Readers’ wildlife photos

September 6, 2021 • 8:00 am

Today I’m showing a melange of photos contributed by readers who sent in just one or a few photos. Their captions are indented, and you can enlarge the photos by clicking on them.

Here’s a Canada Goose family (Branta canadensis) from Laurie Berg:

From Joe Dickinson:

These bats are spectacled flying foxes (Pteropus conspicillatus) seen by the thousands in downtown Cairns, Australia.

This monkey is certainly in the genus Ateles, likely Ateles chamek, the Peruvian spider monkey.

From Ken Phelps:

Caught some early morning light on an Arbutus tree whose peeling bark seems to be sending out a message. About what I can’t say, but they have been stressed by fungal organisms and warmer, drier weather in recent years. Ours seem to be doing pretty well, but we do see a lot of mangy looking trees in the area.

And some travel photos by Jean Greenberg:

We went to Tibet in the summer of 2009. It was when Michael Jackson died, because we learned about it while we were there. We traveled with my former postdoc and her husband, who was all about taking fancy pictures and connecting with people everywhere even though he could not speak the language. To get pictures of people, he often posed with them. The pictures below, except for a few, were taken by my late husband Adam Driks.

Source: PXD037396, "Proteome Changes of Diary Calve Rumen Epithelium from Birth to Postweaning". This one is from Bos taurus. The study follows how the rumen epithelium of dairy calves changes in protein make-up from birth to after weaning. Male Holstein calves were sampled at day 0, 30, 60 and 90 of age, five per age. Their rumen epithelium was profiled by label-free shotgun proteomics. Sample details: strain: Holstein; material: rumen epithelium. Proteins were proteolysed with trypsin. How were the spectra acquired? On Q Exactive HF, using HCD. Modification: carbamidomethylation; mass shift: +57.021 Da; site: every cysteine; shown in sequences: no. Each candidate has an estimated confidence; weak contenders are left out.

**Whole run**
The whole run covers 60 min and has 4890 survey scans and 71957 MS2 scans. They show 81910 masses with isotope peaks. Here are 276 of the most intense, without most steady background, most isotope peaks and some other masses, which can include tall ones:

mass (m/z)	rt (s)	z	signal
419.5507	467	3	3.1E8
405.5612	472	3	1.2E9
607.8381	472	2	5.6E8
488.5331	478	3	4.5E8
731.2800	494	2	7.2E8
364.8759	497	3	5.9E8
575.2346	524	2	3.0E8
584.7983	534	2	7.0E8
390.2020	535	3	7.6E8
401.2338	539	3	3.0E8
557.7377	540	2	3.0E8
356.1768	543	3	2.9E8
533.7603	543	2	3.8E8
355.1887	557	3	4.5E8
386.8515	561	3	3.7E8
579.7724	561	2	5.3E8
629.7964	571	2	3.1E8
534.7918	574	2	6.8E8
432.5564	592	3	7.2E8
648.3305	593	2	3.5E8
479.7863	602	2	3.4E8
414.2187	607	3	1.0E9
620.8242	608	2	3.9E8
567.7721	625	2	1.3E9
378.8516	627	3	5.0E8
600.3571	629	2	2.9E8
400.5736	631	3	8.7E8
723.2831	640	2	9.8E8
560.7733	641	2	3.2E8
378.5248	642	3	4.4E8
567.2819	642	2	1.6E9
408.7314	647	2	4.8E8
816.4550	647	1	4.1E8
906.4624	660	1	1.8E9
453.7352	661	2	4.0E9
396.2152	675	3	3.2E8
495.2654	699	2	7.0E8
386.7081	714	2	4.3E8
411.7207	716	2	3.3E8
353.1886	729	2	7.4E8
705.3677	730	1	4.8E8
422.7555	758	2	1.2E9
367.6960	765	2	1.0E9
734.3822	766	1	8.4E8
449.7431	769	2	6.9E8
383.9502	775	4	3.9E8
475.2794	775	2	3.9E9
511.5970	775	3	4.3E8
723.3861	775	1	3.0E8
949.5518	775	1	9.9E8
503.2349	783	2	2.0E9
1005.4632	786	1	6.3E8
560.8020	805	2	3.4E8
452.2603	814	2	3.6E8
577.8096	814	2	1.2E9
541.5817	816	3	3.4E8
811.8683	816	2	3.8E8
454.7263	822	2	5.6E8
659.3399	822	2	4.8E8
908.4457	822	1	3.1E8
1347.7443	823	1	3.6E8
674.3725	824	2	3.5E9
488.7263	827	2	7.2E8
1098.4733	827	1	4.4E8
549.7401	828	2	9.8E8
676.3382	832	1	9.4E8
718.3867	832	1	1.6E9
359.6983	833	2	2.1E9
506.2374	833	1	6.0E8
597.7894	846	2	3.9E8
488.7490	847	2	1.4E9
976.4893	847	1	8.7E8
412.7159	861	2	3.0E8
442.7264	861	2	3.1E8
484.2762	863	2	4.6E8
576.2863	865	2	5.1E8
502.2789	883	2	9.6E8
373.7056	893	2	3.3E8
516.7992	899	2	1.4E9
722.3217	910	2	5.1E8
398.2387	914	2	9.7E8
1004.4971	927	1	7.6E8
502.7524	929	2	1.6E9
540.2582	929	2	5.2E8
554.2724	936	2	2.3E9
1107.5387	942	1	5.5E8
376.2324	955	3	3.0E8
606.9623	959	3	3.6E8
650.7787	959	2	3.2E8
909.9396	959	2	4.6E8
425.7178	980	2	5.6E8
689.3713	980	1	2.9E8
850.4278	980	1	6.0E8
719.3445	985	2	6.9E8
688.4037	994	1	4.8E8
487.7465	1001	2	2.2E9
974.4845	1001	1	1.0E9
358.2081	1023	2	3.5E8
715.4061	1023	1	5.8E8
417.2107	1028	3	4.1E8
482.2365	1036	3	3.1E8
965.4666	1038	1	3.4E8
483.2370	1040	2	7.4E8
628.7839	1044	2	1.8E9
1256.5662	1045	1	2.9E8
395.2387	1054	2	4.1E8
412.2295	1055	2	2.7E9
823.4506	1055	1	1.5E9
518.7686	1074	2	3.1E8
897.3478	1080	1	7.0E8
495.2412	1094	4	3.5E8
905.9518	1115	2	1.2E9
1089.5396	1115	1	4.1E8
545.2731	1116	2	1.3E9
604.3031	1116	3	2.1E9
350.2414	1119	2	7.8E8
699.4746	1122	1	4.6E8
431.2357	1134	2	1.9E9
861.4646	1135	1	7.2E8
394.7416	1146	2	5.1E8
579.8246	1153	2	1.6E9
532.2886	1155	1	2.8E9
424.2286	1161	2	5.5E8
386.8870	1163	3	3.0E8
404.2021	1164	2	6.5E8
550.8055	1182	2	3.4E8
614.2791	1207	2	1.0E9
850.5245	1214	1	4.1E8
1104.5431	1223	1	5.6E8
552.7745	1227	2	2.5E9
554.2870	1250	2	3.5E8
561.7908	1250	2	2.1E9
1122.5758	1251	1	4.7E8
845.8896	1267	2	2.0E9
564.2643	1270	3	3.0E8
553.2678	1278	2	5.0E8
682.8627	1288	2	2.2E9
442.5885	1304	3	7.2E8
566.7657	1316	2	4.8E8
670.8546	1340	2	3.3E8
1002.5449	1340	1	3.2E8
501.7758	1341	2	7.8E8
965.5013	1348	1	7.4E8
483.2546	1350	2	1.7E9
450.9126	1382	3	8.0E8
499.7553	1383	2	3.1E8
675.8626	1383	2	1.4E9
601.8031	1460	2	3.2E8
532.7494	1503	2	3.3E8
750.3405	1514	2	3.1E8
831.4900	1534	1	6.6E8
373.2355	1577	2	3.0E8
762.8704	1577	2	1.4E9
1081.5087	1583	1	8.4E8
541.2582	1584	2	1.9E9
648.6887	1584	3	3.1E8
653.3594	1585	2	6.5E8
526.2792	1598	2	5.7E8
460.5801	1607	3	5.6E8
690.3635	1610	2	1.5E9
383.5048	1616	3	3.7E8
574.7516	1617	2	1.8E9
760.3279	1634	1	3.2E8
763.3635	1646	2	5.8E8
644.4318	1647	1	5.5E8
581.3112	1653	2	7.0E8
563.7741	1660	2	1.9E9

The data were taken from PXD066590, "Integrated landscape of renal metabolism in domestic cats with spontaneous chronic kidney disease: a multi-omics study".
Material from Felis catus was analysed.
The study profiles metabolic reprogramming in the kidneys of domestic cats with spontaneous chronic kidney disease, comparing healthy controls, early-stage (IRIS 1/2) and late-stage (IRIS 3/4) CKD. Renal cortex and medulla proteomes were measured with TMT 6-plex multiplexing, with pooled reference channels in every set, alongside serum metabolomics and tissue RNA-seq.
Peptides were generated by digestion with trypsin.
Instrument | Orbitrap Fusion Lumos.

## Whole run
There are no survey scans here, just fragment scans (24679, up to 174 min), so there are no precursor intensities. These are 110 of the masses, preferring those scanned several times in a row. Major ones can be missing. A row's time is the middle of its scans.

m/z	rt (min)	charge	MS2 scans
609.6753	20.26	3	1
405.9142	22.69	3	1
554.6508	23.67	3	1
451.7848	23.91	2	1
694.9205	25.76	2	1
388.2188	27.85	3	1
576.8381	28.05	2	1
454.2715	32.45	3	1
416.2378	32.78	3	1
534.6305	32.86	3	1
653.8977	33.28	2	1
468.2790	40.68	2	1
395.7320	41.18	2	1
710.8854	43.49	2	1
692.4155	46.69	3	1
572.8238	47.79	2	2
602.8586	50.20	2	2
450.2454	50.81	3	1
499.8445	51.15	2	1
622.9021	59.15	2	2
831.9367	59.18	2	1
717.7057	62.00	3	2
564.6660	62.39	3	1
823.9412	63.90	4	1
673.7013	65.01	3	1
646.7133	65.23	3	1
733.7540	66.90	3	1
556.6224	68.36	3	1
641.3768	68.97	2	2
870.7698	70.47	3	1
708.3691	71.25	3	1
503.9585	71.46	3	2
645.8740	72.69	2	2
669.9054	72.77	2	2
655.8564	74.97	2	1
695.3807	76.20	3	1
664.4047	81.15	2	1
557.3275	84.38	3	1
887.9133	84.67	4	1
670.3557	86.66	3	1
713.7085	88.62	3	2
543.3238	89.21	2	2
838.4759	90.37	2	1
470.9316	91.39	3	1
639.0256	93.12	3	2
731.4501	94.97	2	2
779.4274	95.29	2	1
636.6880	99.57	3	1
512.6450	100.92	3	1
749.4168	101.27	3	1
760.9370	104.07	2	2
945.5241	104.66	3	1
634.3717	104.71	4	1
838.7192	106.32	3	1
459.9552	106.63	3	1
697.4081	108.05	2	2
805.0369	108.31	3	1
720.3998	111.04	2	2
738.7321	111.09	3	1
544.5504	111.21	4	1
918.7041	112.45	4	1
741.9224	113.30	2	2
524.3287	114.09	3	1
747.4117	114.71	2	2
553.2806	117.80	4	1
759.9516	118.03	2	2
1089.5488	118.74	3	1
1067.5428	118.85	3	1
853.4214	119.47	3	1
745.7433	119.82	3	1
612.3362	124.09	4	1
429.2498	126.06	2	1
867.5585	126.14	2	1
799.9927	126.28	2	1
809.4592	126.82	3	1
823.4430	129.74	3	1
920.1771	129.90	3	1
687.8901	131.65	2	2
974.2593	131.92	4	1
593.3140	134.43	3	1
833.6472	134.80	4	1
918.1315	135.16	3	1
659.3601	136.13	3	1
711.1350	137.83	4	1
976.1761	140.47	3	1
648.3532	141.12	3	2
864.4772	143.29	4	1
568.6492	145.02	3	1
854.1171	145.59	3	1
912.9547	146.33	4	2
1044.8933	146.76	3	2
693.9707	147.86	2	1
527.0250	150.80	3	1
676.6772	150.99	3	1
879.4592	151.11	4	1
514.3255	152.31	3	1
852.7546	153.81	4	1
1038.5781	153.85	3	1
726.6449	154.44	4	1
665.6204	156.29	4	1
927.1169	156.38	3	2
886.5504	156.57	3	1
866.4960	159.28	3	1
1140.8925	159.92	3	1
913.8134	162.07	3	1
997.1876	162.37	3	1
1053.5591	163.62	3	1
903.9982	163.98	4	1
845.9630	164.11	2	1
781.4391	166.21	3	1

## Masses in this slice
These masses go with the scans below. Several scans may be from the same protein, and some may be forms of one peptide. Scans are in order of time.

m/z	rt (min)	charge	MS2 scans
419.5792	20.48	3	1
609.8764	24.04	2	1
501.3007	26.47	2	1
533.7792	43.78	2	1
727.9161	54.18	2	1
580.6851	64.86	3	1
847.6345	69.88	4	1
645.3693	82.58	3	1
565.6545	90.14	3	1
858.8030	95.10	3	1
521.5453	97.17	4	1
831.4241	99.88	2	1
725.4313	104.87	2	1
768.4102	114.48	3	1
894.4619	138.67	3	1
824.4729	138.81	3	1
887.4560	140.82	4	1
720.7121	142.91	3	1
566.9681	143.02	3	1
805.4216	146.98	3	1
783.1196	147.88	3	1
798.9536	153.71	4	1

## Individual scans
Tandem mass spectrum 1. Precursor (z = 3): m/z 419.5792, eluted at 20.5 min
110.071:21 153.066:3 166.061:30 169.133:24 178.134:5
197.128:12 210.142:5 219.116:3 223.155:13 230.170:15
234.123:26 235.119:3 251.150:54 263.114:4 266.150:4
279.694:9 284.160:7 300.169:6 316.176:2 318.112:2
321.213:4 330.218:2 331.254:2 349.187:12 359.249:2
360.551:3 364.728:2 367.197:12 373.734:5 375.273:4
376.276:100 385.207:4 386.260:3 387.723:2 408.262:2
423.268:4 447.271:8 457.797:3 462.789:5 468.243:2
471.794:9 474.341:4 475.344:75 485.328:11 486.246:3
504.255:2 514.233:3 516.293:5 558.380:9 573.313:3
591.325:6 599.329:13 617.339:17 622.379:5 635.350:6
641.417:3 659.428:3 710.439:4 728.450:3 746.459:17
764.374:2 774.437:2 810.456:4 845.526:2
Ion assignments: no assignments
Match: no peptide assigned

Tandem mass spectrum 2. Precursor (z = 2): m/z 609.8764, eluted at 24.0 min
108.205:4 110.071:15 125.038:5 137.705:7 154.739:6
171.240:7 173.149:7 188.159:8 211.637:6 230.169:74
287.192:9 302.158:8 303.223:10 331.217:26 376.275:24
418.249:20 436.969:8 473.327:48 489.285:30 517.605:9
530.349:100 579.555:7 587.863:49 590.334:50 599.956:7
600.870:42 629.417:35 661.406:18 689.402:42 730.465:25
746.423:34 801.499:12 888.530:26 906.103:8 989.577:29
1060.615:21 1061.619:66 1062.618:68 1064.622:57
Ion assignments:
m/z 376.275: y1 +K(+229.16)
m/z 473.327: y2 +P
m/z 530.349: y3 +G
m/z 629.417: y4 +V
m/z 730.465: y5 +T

A yak with a fancy saddle:

Nomad lady:

A sheltered prayer wheel:

5 thoughts on “Readers’ wildlife photos

  1. Beautiful photos. That yak saddle really caught my eye; it’s quite beautiful. The saddle. I don’t know enough yaks to know if that yak is beautiful or not.

    Does the tree-bark spelling out “SOS” count as pareidolia, or is some other, similar phenomenon?

  2. I have a toy yak with nice saddle bags, but not so fancy. I also have an embroidered “yak whip” sold to me by some young ladies who claimed it was used to guide yaks to a desire location. It looks pretty wimpy to me but who am I to judge what it takes to motivate a yak? One of my favorite photos from that trip shows a woman milking a yak. My favorite souvenir is a decorated conch horn from the central temple in Lassa. I believe one is supposed to sound the horn and then process counterclockwise (?) around the temple.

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